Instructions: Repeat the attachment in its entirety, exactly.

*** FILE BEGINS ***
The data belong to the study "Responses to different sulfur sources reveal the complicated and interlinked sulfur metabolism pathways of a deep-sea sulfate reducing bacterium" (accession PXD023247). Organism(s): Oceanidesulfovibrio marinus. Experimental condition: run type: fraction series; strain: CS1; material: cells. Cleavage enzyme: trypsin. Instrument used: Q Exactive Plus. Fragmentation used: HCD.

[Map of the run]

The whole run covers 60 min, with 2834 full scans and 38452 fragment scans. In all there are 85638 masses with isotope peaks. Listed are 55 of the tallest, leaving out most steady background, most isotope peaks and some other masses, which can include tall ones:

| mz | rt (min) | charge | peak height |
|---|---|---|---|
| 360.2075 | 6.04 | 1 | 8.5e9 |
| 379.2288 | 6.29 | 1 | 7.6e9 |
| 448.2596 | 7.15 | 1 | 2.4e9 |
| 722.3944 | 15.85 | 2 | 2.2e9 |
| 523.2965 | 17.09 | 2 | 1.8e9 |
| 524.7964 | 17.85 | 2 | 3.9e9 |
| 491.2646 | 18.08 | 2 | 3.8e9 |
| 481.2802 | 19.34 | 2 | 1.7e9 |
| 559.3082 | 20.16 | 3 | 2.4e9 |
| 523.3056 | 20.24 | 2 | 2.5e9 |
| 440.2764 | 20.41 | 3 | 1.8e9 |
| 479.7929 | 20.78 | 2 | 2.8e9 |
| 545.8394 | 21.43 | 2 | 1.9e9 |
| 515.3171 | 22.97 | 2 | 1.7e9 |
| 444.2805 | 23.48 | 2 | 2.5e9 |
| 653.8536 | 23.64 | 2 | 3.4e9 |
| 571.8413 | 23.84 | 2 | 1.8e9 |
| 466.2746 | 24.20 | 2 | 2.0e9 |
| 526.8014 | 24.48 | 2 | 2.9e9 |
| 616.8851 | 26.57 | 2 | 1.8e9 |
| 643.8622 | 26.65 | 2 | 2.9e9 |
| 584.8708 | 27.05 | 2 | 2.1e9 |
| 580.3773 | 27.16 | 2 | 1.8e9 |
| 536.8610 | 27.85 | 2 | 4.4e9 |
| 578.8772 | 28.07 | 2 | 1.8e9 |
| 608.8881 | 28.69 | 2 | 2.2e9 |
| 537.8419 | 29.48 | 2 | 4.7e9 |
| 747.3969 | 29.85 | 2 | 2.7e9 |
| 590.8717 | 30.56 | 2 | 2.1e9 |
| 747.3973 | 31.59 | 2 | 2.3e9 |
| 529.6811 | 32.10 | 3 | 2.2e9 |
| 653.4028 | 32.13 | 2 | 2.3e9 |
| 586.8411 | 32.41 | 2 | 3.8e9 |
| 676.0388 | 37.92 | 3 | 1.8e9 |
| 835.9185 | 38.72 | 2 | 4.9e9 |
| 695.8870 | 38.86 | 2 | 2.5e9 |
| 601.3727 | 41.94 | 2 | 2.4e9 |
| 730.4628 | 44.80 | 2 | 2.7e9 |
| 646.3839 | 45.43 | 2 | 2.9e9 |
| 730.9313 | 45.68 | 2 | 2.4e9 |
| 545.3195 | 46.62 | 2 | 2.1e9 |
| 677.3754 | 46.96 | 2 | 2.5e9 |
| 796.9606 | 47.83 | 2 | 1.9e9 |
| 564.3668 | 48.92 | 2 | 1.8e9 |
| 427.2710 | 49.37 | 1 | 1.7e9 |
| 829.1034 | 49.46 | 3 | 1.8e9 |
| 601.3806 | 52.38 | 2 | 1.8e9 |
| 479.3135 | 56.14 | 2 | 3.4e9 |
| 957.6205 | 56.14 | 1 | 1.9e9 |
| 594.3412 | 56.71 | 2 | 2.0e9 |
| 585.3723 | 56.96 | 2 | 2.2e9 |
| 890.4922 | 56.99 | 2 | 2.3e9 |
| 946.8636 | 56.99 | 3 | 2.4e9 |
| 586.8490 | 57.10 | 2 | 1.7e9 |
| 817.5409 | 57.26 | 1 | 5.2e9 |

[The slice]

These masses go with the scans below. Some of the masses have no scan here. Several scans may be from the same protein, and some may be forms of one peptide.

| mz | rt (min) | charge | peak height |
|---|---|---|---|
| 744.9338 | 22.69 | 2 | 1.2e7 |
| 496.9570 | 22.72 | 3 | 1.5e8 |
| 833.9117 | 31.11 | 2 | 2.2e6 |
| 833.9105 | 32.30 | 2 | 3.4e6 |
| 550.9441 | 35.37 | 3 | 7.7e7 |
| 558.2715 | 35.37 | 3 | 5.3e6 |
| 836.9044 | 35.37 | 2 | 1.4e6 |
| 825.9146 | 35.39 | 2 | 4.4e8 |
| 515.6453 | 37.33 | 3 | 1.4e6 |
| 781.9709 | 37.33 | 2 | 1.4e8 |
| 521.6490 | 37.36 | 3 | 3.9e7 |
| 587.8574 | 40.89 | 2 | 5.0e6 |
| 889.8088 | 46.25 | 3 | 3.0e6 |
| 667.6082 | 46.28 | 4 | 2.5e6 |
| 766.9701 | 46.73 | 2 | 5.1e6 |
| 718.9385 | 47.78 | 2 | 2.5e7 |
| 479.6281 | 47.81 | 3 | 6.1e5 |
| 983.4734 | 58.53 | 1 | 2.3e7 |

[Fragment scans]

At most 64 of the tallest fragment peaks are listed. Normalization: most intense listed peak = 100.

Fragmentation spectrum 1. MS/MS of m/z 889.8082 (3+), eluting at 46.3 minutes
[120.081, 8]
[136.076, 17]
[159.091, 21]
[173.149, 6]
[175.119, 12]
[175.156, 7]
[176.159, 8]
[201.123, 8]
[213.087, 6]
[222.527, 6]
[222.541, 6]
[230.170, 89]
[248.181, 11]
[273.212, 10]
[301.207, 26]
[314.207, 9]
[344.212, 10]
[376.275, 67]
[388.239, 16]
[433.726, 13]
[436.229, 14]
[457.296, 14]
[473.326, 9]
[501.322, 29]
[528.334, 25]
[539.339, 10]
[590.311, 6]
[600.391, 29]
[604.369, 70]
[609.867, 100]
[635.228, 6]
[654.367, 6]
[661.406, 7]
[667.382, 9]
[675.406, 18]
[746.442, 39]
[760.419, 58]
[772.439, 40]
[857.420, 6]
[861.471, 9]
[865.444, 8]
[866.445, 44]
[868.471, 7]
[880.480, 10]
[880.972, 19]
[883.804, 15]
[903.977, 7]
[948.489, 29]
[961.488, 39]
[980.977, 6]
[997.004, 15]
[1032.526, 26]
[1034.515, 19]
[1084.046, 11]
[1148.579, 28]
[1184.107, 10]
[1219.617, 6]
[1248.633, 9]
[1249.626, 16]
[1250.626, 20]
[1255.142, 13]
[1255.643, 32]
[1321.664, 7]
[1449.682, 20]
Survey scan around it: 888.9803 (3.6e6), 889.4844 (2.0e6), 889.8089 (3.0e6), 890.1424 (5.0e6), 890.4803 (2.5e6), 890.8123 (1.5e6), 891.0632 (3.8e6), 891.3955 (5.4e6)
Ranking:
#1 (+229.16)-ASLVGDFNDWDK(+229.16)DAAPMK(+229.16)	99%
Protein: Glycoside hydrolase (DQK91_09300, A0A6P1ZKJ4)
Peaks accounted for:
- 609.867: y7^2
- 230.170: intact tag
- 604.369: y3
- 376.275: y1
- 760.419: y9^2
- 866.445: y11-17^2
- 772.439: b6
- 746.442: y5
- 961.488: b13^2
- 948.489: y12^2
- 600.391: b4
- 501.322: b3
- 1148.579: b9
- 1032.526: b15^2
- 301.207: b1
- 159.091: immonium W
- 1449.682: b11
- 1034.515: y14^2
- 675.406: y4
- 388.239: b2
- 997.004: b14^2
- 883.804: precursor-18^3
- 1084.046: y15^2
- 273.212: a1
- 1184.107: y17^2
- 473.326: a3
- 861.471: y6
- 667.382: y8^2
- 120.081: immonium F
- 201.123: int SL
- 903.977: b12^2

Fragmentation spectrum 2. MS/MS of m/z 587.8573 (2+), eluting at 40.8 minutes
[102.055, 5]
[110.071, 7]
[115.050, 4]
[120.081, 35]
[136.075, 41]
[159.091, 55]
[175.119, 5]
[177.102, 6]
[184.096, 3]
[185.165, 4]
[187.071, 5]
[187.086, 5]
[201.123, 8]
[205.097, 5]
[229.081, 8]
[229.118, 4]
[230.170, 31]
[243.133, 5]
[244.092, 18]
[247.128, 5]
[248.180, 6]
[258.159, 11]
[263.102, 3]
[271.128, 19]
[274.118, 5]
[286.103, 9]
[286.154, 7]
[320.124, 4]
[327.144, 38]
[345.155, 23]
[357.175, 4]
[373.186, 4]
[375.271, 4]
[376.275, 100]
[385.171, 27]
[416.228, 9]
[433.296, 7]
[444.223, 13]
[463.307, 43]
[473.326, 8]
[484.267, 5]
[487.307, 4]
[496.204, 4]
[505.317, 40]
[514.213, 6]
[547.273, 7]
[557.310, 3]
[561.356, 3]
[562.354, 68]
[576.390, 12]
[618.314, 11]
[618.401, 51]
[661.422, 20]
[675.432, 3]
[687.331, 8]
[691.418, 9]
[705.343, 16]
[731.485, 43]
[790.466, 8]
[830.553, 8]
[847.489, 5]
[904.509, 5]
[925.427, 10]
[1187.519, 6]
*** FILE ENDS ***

The data belong to the study "Responses to different sulfur sources reveal the complicated and interlinked sulfur metabolism pathways of a deep-sea sulfate reducing bacterium" (accession PXD023247). Organism(s): Oceanidesulfovibrio marinus. Experimental condition: run type: fraction series; strain: CS1; material: cells. Cleavage enzyme: trypsin. Instrument used: Q Exactive Plus. Fragmentation used: HCD.

[Map of the run]

The whole run covers 60 min, with 2834 full scans and 38452 fragment scans. In all there are 85638 masses with isotope peaks. Listed are 55 of the tallest, leaving out most steady background, most isotope peaks and some other masses, which can include tall ones:

| mz | rt (min) | charge | peak height |
|---|---|---|---|
| 360.2075 | 6.04 | 1 | 8.5e9 |
| 379.2288 | 6.29 | 1 | 7.6e9 |
| 448.2596 | 7.15 | 1 | 2.4e9 |
| 722.3944 | 15.85 | 2 | 2.2e9 |
| 523.2965 | 17.09 | 2 | 1.8e9 |
| 524.7964 | 17.85 | 2 | 3.9e9 |
| 491.2646 | 18.08 | 2 | 3.8e9 |
| 481.2802 | 19.34 | 2 | 1.7e9 |
| 559.3082 | 20.16 | 3 | 2.4e9 |
| 523.3056 | 20.24 | 2 | 2.5e9 |
| 440.2764 | 20.41 | 3 | 1.8e9 |
| 479.7929 | 20.78 | 2 | 2.8e9 |
| 545.8394 | 21.43 | 2 | 1.9e9 |
| 515.3171 | 22.97 | 2 | 1.7e9 |
| 444.2805 | 23.48 | 2 | 2.5e9 |
| 653.8536 | 23.64 | 2 | 3.4e9 |
| 571.8413 | 23.84 | 2 | 1.8e9 |
| 466.2746 | 24.20 | 2 | 2.0e9 |
| 526.8014 | 24.48 | 2 | 2.9e9 |
| 616.8851 | 26.57 | 2 | 1.8e9 |
| 643.8622 | 26.65 | 2 | 2.9e9 |
| 584.8708 | 27.05 | 2 | 2.1e9 |
| 580.3773 | 27.16 | 2 | 1.8e9 |
| 536.8610 | 27.85 | 2 | 4.4e9 |
| 578.8772 | 28.07 | 2 | 1.8e9 |
| 608.8881 | 28.69 | 2 | 2.2e9 |
| 537.8419 | 29.48 | 2 | 4.7e9 |
| 747.3969 | 29.85 | 2 | 2.7e9 |
| 590.8717 | 30.56 | 2 | 2.1e9 |
| 747.3973 | 31.59 | 2 | 2.3e9 |
| 529.6811 | 32.10 | 3 | 2.2e9 |
| 653.4028 | 32.13 | 2 | 2.3e9 |
| 586.8411 | 32.41 | 2 | 3.8e9 |
| 676.0388 | 37.92 | 3 | 1.8e9 |
| 835.9185 | 38.72 | 2 | 4.9e9 |
| 695.8870 | 38.86 | 2 | 2.5e9 |
| 601.3727 | 41.94 | 2 | 2.4e9 |
| 730.4628 | 44.80 | 2 | 2.7e9 |
| 646.3839 | 45.43 | 2 | 2.9e9 |
| 730.9313 | 45.68 | 2 | 2.4e9 |
| 545.3195 | 46.62 | 2 | 2.1e9 |
| 677.3754 | 46.96 | 2 | 2.5e9 |
| 796.9606 | 47.83 | 2 | 1.9e9 |
| 564.3668 | 48.92 | 2 | 1.8e9 |
| 427.2710 | 49.37 | 1 | 1.7e9 |
| 829.1034 | 49.46 | 3 | 1.8e9 |
| 601.3806 | 52.38 | 2 | 1.8e9 |
| 479.3135 | 56.14 | 2 | 3.4e9 |
| 957.6205 | 56.14 | 1 | 1.9e9 |
| 594.3412 | 56.71 | 2 | 2.0e9 |
| 585.3723 | 56.96 | 2 | 2.2e9 |
| 890.4922 | 56.99 | 2 | 2.3e9 |
| 946.8636 | 56.99 | 3 | 2.4e9 |
| 586.8490 | 57.10 | 2 | 1.7e9 |
| 817.5409 | 57.26 | 1 | 5.2e9 |

[The slice]

These masses go with the scans below. Some of the masses have no scan here. Several scans may be from the same protein, and some may be forms of one peptide.

| mz | rt (min) | charge | peak height |
|---|---|---|---|
| 744.9338 | 22.69 | 2 | 1.2e7 |
| 496.9570 | 22.72 | 3 | 1.5e8 |
| 833.9117 | 31.11 | 2 | 2.2e6 |
| 833.9105 | 32.30 | 2 | 3.4e6 |
| 550.9441 | 35.37 | 3 | 7.7e7 |
| 558.2715 | 35.37 | 3 | 5.3e6 |
| 836.9044 | 35.37 | 2 | 1.4e6 |
| 825.9146 | 35.39 | 2 | 4.4e8 |
| 515.6453 | 37.33 | 3 | 1.4e6 |
| 781.9709 | 37.33 | 2 | 1.4e8 |
| 521.6490 | 37.36 | 3 | 3.9e7 |
| 587.8574 | 40.89 | 2 | 5.0e6 |
| 889.8088 | 46.25 | 3 | 3.0e6 |
| 667.6082 | 46.28 | 4 | 2.5e6 |
| 766.9701 | 46.73 | 2 | 5.1e6 |
| 718.9385 | 47.78 | 2 | 2.5e7 |
| 479.6281 | 47.81 | 3 | 6.1e5 |
| 983.4734 | 58.53 | 1 | 2.3e7 |

[Fragment scans]

At most 64 of the tallest fragment peaks are listed. Normalization: most intense listed peak = 100.

Fragmentation spectrum 1. MS/MS of m/z 889.8082 (3+), eluting at 46.3 minutes
[120.081, 8]
[136.076, 17]
[159.091, 21]
[173.149, 6]
[175.119, 12]
[175.156, 7]
[176.159, 8]
[201.123, 8]
[213.087, 6]
[222.527, 6]
[222.541, 6]
[230.170, 89]
[248.181, 11]
[273.212, 10]
[301.207, 26]
[314.207, 9]
[344.212, 10]
[376.275, 67]
[388.239, 16]
[433.726, 13]
[436.229, 14]
[457.296, 14]
[473.326, 9]
[501.322, 29]
[528.334, 25]
[539.339, 10]
[590.311, 6]
[600.391, 29]
[604.369, 70]
[609.867, 100]
[635.228, 6]
[654.367, 6]
[661.406, 7]
[667.382, 9]
[675.406, 18]
[746.442, 39]
[760.419, 58]
[772.439, 40]
[857.420, 6]
[861.471, 9]
[865.444, 8]
[866.445, 44]
[868.471, 7]
[880.480, 10]
[880.972, 19]
[883.804, 15]
[903.977, 7]
[948.489, 29]
[961.488, 39]
[980.977, 6]
[997.004, 15]
[1032.526, 26]
[1034.515, 19]
[1084.046, 11]
[1148.579, 28]
[1184.107, 10]
[1219.617, 6]
[1248.633, 9]
[1249.626, 16]
[1250.626, 20]
[1255.142, 13]
[1255.643, 32]
[1321.664, 7]
[1449.682, 20]
Survey scan around it: 888.9803 (3.6e6), 889.4844 (2.0e6), 889.8089 (3.0e6), 890.1424 (5.0e6), 890.4803 (2.5e6), 890.8123 (1.5e6), 891.0632 (3.8e6), 891.3955 (5.4e6)
Ranking:
#1 (+229.16)-ASLVGDFNDWDK(+229.16)DAAPMK(+229.16)	99%
Protein: Glycoside hydrolase (DQK91_09300, A0A6P1ZKJ4)
Peaks accounted for:
- 609.867: y7^2
- 230.170: intact tag
- 604.369: y3
- 376.275: y1
- 760.419: y9^2
- 866.445: y11-17^2
- 772.439: b6
- 746.442: y5
- 961.488: b13^2
- 948.489: y12^2
- 600.391: b4
- 501.322: b3
- 1148.579: b9
- 1032.526: b15^2
- 301.207: b1
- 159.091: immonium W
- 1449.682: b11
- 1034.515: y14^2
- 675.406: y4
- 388.239: b2
- 997.004: b14^2
- 883.804: precursor-18^3
- 1084.046: y15^2
- 273.212: a1
- 1184.107: y17^2
- 473.326: a3
- 861.471: y6
- 667.382: y8^2
- 120.081: immonium F
- 201.123: int SL
- 903.977: b12^2

Fragmentation spectrum 2. MS/MS of m/z 587.8573 (2+), eluting at 40.8 minutes
[102.055, 5]
[110.071, 7]
[115.050, 4]
[120.081, 35]
[136.075, 41]
[159.091, 55]
[175.119, 5]
[177.102, 6]
[184.096, 3]
[185.165, 4]
[187.071, 5]
[187.086, 5]
[201.123, 8]
[205.097, 5]
[229.081, 8]
[229.118, 4]
[230.170, 31]
[243.133, 5]
[244.092, 18]
[247.128, 5]
[248.180, 6]
[258.159, 11]
[263.102, 3]
[271.128, 19]
[274.118, 5]
[286.103, 9]
[286.154, 7]
[320.124, 4]
[327.144, 38]
[345.155, 23]
[357.175, 4]
[373.186, 4]
[375.271, 4]
[376.275, 100]
[385.171, 27]
[416.228, 9]
[433.296, 7]
[444.223, 13]
[463.307, 43]
[473.326, 8]
[484.267, 5]
[487.307, 4]
[496.204, 4]
[505.317, 40]
[514.213, 6]
[547.273, 7]
[557.310, 3]
[561.356, 3]
[562.354, 68]
[576.390, 12]
[618.314, 11]
[618.401, 51]
[661.422, 20]
[675.432, 3]
[687.331, 8]
[691.418, 9]
[705.343, 16]
[731.485, 43]
[790.466, 8]
[830.553, 8]
[847.489, 5]
[904.509, 5]
[925.427, 10]
[1187.519, 6]